In January 2021, the Ministry of the Interior, led by Aleš Hojs, disclosed salary information with the specification of names and surnames, workposts, and gross salaries received in December 2020 for all the employees of the Slovenian Police. The event was a response to the start of a police strike and was followed by a massive public outcry. The ministry was reproached for violating the privacy of the employees and the Rules on the protection of police information and for the endangerment of police procedures, public safety, and safety of the affected employees. The Information Commissioner, Mojca Prelesnik, considered that the disclosure had been in line with the GDPR and the Slovenian information privacy law since the information related to public sector employees, so she did not opt to start an inspection. The Prime Minister, Janez Janša, promised to withdraw police employees from the payment system of public sector employees.[6][7]

Work environment and pay

Police officers at a 2013 protest in Ljubljana
Police officers at a 2013 protest in Ljubljana

Slovenian Police officers have an extremely diverse work week schedules depending on their job assignments which include four-day 10-hour weeks or constant 12-hour, one-day off, 10-hour, one-day off rotations. Patrol officers always work with a partner to ensure maximum officer safety and effective distribution of assets. Other assignments for officers include horse-mounted units, detective specializations, specialized tactics unit and traffic enforcement unit, the majority of these assignments are available after an officer has spent a minimum of two years on patrol.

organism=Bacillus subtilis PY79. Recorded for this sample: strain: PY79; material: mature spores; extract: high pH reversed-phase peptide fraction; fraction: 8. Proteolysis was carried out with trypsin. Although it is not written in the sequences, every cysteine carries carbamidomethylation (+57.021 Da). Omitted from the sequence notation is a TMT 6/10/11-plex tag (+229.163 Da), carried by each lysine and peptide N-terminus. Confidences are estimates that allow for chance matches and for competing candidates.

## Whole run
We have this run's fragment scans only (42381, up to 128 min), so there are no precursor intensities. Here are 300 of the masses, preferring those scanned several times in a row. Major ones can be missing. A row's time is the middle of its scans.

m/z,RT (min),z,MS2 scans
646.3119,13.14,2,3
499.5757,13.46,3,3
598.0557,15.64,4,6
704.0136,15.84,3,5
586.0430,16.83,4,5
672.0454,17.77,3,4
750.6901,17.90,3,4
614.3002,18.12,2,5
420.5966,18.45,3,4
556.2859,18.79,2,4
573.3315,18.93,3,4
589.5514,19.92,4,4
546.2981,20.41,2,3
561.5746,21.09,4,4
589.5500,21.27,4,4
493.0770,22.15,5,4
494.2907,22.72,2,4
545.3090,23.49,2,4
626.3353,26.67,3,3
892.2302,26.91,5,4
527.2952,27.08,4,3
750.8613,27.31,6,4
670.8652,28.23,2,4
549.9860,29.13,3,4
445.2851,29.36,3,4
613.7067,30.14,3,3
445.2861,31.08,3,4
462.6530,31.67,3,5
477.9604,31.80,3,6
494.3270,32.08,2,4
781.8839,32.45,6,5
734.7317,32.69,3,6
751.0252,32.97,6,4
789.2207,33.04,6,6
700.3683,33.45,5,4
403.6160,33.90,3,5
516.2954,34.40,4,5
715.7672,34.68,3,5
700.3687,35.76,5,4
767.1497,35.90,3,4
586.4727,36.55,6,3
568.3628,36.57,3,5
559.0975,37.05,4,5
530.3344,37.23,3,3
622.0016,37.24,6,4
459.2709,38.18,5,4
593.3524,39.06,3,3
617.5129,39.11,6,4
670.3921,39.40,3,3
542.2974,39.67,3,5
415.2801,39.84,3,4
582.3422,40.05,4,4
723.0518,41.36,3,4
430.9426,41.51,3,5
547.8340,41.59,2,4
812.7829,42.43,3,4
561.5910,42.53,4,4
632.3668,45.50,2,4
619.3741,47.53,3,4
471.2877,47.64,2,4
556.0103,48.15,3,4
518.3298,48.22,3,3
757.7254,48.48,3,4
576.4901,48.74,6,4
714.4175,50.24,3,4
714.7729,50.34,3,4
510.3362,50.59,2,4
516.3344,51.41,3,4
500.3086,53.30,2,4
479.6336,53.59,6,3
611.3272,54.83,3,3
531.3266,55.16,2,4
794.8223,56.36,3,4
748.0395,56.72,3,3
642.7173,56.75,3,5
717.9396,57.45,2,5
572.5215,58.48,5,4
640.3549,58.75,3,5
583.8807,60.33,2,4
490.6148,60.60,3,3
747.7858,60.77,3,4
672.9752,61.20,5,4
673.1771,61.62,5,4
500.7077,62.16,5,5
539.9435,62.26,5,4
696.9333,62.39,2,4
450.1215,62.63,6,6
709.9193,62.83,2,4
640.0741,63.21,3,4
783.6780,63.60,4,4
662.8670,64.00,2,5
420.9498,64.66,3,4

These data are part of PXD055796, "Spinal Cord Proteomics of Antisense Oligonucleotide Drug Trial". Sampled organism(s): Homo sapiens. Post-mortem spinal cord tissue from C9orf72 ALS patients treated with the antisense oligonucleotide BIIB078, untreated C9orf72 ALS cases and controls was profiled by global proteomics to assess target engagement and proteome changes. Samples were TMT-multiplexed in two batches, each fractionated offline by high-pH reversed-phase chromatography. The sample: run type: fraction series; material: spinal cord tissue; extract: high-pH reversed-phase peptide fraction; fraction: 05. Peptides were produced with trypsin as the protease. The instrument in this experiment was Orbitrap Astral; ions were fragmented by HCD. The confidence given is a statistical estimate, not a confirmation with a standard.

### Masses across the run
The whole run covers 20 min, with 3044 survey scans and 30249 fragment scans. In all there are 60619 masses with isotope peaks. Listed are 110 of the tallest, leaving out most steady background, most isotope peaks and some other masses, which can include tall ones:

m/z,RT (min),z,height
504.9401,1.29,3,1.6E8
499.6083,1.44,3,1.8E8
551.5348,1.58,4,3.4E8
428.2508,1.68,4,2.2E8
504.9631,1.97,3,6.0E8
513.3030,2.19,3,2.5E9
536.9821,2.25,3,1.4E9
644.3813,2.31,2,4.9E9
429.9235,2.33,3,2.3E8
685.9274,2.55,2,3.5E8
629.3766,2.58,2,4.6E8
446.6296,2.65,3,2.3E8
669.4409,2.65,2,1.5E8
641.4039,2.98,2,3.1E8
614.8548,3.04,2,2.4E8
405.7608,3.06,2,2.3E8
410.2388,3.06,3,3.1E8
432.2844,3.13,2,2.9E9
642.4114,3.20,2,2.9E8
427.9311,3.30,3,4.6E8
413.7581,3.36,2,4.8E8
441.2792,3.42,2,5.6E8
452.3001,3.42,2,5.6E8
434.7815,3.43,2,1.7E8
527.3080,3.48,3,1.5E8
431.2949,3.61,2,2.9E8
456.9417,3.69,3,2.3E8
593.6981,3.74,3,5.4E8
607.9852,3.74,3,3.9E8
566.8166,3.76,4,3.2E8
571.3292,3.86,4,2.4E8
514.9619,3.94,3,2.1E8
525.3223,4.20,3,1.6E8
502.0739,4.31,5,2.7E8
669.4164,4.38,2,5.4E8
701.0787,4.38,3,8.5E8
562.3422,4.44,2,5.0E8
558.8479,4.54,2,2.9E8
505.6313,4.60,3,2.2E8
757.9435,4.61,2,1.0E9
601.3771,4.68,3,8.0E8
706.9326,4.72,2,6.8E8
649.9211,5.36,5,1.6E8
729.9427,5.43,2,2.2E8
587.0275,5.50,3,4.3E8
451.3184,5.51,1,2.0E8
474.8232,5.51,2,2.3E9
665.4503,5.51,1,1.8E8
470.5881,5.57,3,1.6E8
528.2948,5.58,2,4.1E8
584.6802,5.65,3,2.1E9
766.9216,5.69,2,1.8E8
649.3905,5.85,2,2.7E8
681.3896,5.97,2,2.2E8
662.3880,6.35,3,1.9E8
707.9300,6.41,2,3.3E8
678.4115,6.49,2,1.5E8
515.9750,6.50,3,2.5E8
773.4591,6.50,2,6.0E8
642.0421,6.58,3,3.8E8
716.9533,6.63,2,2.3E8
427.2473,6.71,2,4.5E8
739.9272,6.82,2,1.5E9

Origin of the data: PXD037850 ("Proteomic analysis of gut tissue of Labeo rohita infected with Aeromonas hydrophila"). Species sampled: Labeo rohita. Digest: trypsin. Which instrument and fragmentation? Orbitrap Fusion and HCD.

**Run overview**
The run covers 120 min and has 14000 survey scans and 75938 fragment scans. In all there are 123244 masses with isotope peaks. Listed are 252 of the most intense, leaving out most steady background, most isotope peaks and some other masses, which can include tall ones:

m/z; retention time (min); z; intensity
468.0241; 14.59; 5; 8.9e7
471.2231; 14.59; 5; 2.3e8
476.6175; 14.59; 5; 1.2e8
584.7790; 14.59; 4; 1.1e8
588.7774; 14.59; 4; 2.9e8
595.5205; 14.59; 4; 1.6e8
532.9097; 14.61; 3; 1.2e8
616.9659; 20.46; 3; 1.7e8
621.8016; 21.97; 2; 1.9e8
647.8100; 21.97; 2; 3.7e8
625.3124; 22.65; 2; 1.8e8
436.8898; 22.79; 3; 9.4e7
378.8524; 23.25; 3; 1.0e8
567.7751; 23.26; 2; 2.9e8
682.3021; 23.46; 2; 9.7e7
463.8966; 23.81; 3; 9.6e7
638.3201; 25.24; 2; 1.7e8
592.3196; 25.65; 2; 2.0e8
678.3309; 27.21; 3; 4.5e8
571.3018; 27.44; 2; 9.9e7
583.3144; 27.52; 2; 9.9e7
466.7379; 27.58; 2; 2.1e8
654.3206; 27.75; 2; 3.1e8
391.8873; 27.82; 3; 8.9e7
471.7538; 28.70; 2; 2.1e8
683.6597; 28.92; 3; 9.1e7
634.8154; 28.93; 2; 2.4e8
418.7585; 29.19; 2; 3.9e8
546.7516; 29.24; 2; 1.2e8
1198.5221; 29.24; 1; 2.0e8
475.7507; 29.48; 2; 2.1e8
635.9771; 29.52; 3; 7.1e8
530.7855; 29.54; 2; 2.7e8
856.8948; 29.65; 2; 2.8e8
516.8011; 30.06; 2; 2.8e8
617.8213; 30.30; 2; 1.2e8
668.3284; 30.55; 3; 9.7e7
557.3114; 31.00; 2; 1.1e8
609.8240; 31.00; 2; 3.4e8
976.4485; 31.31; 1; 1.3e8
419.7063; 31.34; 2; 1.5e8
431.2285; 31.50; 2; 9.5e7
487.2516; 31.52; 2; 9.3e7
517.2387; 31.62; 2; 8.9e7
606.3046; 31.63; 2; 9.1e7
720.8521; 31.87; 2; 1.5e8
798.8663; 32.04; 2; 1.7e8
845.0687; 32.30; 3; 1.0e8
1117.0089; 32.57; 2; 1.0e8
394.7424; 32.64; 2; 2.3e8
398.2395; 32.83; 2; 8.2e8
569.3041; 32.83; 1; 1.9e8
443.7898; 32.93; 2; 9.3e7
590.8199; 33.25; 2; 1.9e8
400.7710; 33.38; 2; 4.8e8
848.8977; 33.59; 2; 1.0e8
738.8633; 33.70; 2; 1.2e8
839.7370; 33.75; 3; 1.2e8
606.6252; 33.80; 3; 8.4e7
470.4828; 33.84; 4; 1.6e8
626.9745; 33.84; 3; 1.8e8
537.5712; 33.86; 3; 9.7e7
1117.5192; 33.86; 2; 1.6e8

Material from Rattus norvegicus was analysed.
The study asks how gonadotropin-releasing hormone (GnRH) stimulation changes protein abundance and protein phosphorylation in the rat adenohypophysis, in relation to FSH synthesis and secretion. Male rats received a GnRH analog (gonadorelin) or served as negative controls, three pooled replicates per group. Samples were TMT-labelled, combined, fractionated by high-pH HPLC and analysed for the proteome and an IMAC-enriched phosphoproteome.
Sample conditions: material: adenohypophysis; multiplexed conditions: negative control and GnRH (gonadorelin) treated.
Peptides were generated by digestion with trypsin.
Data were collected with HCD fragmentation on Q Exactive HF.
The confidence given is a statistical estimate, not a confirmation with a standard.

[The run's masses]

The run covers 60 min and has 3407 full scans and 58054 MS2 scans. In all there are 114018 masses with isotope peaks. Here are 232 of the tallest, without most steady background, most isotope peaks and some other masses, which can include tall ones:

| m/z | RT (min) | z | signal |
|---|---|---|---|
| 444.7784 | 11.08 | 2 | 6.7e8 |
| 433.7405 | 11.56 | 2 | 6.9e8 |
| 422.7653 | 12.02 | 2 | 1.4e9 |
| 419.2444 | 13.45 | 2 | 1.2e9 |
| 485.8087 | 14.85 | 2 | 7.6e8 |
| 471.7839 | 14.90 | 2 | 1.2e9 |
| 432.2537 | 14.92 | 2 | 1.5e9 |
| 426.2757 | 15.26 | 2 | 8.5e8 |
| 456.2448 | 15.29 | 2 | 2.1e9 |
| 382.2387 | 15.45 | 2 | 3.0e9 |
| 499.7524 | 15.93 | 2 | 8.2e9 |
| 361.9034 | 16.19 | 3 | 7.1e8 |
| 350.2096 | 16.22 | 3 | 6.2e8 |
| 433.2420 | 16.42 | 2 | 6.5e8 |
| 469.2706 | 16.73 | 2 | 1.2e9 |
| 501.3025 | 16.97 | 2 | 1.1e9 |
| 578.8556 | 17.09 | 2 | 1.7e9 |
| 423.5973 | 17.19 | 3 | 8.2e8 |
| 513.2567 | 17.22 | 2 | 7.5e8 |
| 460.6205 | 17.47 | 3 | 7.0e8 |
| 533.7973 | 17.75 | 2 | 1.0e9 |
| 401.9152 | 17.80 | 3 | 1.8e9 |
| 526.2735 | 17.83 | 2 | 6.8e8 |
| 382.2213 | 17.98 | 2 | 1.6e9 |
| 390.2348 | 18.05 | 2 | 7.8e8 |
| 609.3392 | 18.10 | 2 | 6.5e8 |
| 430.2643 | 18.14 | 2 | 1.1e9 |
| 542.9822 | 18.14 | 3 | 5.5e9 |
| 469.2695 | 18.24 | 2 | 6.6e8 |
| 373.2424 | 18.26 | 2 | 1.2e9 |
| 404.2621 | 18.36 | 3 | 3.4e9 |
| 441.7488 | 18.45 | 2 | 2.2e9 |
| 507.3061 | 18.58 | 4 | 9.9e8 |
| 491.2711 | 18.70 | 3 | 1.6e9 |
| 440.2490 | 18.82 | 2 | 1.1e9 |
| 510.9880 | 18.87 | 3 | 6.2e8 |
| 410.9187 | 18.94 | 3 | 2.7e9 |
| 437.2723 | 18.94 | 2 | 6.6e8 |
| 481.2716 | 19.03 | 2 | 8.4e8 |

The starting net salary for police officer recruits during the 18-month academy is just over €6,000. After successful graduation, a police officer is placed into the 26th pay grade with the salary increasing to €9,000 and the rank Police Officer IV. Police officers are eligible for a paygrade advancement every three years, following satisfactory work results. Top-step annual net salary for a police officer with only a high-school education (Police Officer I) is €13,800.